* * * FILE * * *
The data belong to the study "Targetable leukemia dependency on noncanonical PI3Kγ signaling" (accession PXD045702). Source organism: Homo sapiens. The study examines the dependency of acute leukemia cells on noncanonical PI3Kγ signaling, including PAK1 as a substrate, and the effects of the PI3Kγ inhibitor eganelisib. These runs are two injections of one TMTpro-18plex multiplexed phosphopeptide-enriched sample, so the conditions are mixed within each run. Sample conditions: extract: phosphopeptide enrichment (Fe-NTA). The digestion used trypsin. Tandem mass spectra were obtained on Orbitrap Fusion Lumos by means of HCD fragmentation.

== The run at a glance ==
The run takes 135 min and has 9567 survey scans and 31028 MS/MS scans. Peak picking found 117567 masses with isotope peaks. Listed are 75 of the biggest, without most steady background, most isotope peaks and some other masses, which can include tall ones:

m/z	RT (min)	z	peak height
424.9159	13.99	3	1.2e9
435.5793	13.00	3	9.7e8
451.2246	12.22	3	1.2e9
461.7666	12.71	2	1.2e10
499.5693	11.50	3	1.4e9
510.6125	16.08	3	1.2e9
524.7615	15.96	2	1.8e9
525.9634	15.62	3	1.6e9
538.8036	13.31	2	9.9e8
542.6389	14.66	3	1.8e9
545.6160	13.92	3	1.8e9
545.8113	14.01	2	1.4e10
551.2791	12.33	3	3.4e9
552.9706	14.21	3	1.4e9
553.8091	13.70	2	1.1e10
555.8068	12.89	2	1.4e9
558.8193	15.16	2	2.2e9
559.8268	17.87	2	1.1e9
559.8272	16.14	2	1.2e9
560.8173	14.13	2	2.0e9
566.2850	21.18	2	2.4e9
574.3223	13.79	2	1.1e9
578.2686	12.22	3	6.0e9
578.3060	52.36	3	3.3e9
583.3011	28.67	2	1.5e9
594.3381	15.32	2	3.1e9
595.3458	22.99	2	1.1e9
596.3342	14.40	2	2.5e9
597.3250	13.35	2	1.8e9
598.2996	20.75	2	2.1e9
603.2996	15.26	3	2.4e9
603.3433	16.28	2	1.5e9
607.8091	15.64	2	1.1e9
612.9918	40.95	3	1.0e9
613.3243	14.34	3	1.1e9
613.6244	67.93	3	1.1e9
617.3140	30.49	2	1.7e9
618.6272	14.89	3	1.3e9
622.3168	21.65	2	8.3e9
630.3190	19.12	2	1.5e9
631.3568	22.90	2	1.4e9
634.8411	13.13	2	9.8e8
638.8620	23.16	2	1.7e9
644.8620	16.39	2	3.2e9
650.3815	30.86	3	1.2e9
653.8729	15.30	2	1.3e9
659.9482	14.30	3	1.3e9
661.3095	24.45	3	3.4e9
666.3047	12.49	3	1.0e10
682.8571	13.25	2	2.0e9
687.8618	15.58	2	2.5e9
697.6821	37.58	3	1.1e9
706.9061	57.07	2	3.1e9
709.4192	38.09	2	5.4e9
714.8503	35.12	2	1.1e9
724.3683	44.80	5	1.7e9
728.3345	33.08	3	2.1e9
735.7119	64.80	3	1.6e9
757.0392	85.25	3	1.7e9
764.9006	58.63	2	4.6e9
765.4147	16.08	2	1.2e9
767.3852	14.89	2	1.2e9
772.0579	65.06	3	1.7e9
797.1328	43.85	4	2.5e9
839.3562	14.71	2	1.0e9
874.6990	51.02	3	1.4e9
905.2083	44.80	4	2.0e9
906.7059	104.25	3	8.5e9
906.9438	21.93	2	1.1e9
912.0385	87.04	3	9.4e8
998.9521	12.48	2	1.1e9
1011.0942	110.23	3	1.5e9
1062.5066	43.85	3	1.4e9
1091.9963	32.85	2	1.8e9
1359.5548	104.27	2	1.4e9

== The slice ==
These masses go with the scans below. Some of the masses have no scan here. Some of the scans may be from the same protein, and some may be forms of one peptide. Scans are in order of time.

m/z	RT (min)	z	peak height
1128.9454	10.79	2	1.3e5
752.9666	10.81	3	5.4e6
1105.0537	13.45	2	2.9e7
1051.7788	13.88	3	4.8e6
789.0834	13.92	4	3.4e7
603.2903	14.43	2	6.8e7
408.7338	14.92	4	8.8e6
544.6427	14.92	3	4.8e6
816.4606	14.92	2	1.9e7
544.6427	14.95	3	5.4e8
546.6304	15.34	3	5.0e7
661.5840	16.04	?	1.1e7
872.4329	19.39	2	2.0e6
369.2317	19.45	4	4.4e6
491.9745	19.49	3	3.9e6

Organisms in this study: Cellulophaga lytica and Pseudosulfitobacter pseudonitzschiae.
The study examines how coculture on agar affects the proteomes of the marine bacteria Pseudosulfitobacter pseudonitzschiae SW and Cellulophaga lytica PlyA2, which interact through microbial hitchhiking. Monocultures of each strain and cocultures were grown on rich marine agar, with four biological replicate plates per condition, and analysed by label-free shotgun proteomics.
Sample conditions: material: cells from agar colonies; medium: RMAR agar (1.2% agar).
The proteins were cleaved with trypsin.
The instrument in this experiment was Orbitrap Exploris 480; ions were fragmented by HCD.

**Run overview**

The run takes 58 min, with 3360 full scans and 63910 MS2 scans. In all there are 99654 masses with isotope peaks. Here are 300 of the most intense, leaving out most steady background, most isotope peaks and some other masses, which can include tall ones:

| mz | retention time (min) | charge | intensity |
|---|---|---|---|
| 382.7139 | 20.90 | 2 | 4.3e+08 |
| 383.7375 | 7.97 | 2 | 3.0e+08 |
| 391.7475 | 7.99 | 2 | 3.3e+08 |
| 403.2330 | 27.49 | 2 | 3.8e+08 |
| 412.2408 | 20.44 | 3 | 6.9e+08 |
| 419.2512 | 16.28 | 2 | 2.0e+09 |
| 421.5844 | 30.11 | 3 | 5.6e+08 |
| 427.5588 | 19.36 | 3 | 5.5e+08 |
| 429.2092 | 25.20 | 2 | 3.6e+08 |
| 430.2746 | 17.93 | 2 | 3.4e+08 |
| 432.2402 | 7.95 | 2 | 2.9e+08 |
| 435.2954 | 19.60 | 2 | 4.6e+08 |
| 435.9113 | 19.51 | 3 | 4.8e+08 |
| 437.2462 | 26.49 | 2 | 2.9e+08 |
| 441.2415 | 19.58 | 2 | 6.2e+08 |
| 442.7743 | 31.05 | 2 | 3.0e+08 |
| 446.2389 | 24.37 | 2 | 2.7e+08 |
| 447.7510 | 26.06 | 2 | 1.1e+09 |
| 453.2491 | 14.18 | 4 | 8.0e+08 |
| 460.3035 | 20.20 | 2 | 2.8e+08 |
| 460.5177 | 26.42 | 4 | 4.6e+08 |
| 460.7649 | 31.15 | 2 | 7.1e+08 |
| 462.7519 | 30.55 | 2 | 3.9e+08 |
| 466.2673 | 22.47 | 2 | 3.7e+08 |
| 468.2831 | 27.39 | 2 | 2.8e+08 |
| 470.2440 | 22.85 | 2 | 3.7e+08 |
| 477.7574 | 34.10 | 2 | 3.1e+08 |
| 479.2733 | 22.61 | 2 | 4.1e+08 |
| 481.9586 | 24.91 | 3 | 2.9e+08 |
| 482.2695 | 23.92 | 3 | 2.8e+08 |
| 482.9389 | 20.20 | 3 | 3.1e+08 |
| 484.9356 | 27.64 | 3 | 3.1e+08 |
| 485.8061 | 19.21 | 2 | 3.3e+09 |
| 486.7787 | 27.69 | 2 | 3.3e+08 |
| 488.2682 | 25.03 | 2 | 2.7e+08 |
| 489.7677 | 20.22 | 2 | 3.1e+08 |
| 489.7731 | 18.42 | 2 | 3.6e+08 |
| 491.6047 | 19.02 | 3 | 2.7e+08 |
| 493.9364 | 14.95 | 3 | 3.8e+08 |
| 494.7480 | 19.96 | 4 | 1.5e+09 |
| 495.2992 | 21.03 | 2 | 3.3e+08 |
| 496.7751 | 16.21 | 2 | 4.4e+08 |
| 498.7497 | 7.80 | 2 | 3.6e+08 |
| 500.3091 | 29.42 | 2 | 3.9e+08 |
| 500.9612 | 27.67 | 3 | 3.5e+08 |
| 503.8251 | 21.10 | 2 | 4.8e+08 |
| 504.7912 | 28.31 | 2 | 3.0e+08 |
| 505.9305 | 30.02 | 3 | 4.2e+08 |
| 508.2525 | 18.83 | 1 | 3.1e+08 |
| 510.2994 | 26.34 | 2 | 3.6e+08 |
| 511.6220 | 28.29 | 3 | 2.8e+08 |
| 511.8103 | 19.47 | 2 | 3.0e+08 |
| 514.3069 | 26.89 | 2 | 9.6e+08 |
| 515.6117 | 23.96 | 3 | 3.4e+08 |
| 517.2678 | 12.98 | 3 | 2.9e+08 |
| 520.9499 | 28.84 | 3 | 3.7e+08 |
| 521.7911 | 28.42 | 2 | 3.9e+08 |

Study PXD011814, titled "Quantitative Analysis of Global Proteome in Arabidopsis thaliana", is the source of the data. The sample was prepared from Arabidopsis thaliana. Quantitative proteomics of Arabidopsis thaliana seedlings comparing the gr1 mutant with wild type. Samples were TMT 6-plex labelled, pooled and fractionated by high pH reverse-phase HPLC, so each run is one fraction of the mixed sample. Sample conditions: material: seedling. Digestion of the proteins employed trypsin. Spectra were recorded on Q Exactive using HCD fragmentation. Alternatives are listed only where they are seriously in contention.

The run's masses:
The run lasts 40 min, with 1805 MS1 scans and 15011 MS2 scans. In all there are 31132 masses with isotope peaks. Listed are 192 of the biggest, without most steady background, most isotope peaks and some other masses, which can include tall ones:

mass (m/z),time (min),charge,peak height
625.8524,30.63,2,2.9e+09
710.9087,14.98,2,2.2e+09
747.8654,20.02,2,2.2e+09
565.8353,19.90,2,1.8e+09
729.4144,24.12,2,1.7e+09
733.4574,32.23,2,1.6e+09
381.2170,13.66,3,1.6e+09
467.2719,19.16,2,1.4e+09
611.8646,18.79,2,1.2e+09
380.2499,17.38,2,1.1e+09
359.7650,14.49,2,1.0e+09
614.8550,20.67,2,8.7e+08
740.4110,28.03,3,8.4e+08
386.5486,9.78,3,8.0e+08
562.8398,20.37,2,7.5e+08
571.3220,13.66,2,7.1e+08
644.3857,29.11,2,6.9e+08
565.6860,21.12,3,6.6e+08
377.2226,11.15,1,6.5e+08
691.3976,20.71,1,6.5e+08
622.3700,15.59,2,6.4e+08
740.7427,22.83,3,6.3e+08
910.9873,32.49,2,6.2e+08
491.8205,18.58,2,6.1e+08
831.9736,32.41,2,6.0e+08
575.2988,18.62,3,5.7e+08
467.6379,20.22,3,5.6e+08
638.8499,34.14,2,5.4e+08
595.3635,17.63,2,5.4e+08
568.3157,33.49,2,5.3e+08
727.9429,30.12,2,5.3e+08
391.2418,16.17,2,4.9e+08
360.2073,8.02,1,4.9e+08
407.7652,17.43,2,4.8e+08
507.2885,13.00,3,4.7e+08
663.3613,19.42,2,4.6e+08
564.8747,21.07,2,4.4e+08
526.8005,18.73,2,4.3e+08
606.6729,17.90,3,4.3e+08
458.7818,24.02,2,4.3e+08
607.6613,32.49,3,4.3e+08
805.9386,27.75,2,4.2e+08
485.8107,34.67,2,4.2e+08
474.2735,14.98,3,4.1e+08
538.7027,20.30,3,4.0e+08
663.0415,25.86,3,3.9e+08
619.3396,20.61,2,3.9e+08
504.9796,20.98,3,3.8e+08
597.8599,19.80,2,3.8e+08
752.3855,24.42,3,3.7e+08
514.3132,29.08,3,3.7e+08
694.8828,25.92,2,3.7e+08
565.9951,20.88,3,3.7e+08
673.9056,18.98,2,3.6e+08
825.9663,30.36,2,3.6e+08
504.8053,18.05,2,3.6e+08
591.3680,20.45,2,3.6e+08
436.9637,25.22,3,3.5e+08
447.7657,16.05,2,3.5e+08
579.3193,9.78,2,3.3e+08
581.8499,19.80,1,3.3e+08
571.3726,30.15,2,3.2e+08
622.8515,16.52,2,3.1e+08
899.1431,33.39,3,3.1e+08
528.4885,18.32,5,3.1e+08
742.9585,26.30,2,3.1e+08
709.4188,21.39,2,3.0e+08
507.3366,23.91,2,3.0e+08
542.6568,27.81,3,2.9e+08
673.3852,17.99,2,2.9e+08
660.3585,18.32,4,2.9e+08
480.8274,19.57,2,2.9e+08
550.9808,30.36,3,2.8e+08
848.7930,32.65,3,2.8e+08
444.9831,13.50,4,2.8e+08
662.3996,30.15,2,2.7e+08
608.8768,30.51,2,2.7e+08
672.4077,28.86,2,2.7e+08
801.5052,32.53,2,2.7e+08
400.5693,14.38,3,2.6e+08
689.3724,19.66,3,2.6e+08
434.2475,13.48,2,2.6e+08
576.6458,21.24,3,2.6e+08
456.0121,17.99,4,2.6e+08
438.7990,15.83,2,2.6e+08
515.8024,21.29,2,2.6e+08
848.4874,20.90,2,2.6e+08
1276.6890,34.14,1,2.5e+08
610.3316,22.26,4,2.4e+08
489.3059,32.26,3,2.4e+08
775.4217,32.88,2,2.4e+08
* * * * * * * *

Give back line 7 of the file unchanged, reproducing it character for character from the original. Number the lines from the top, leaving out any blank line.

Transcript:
451.2246	12.22	3	1.2e9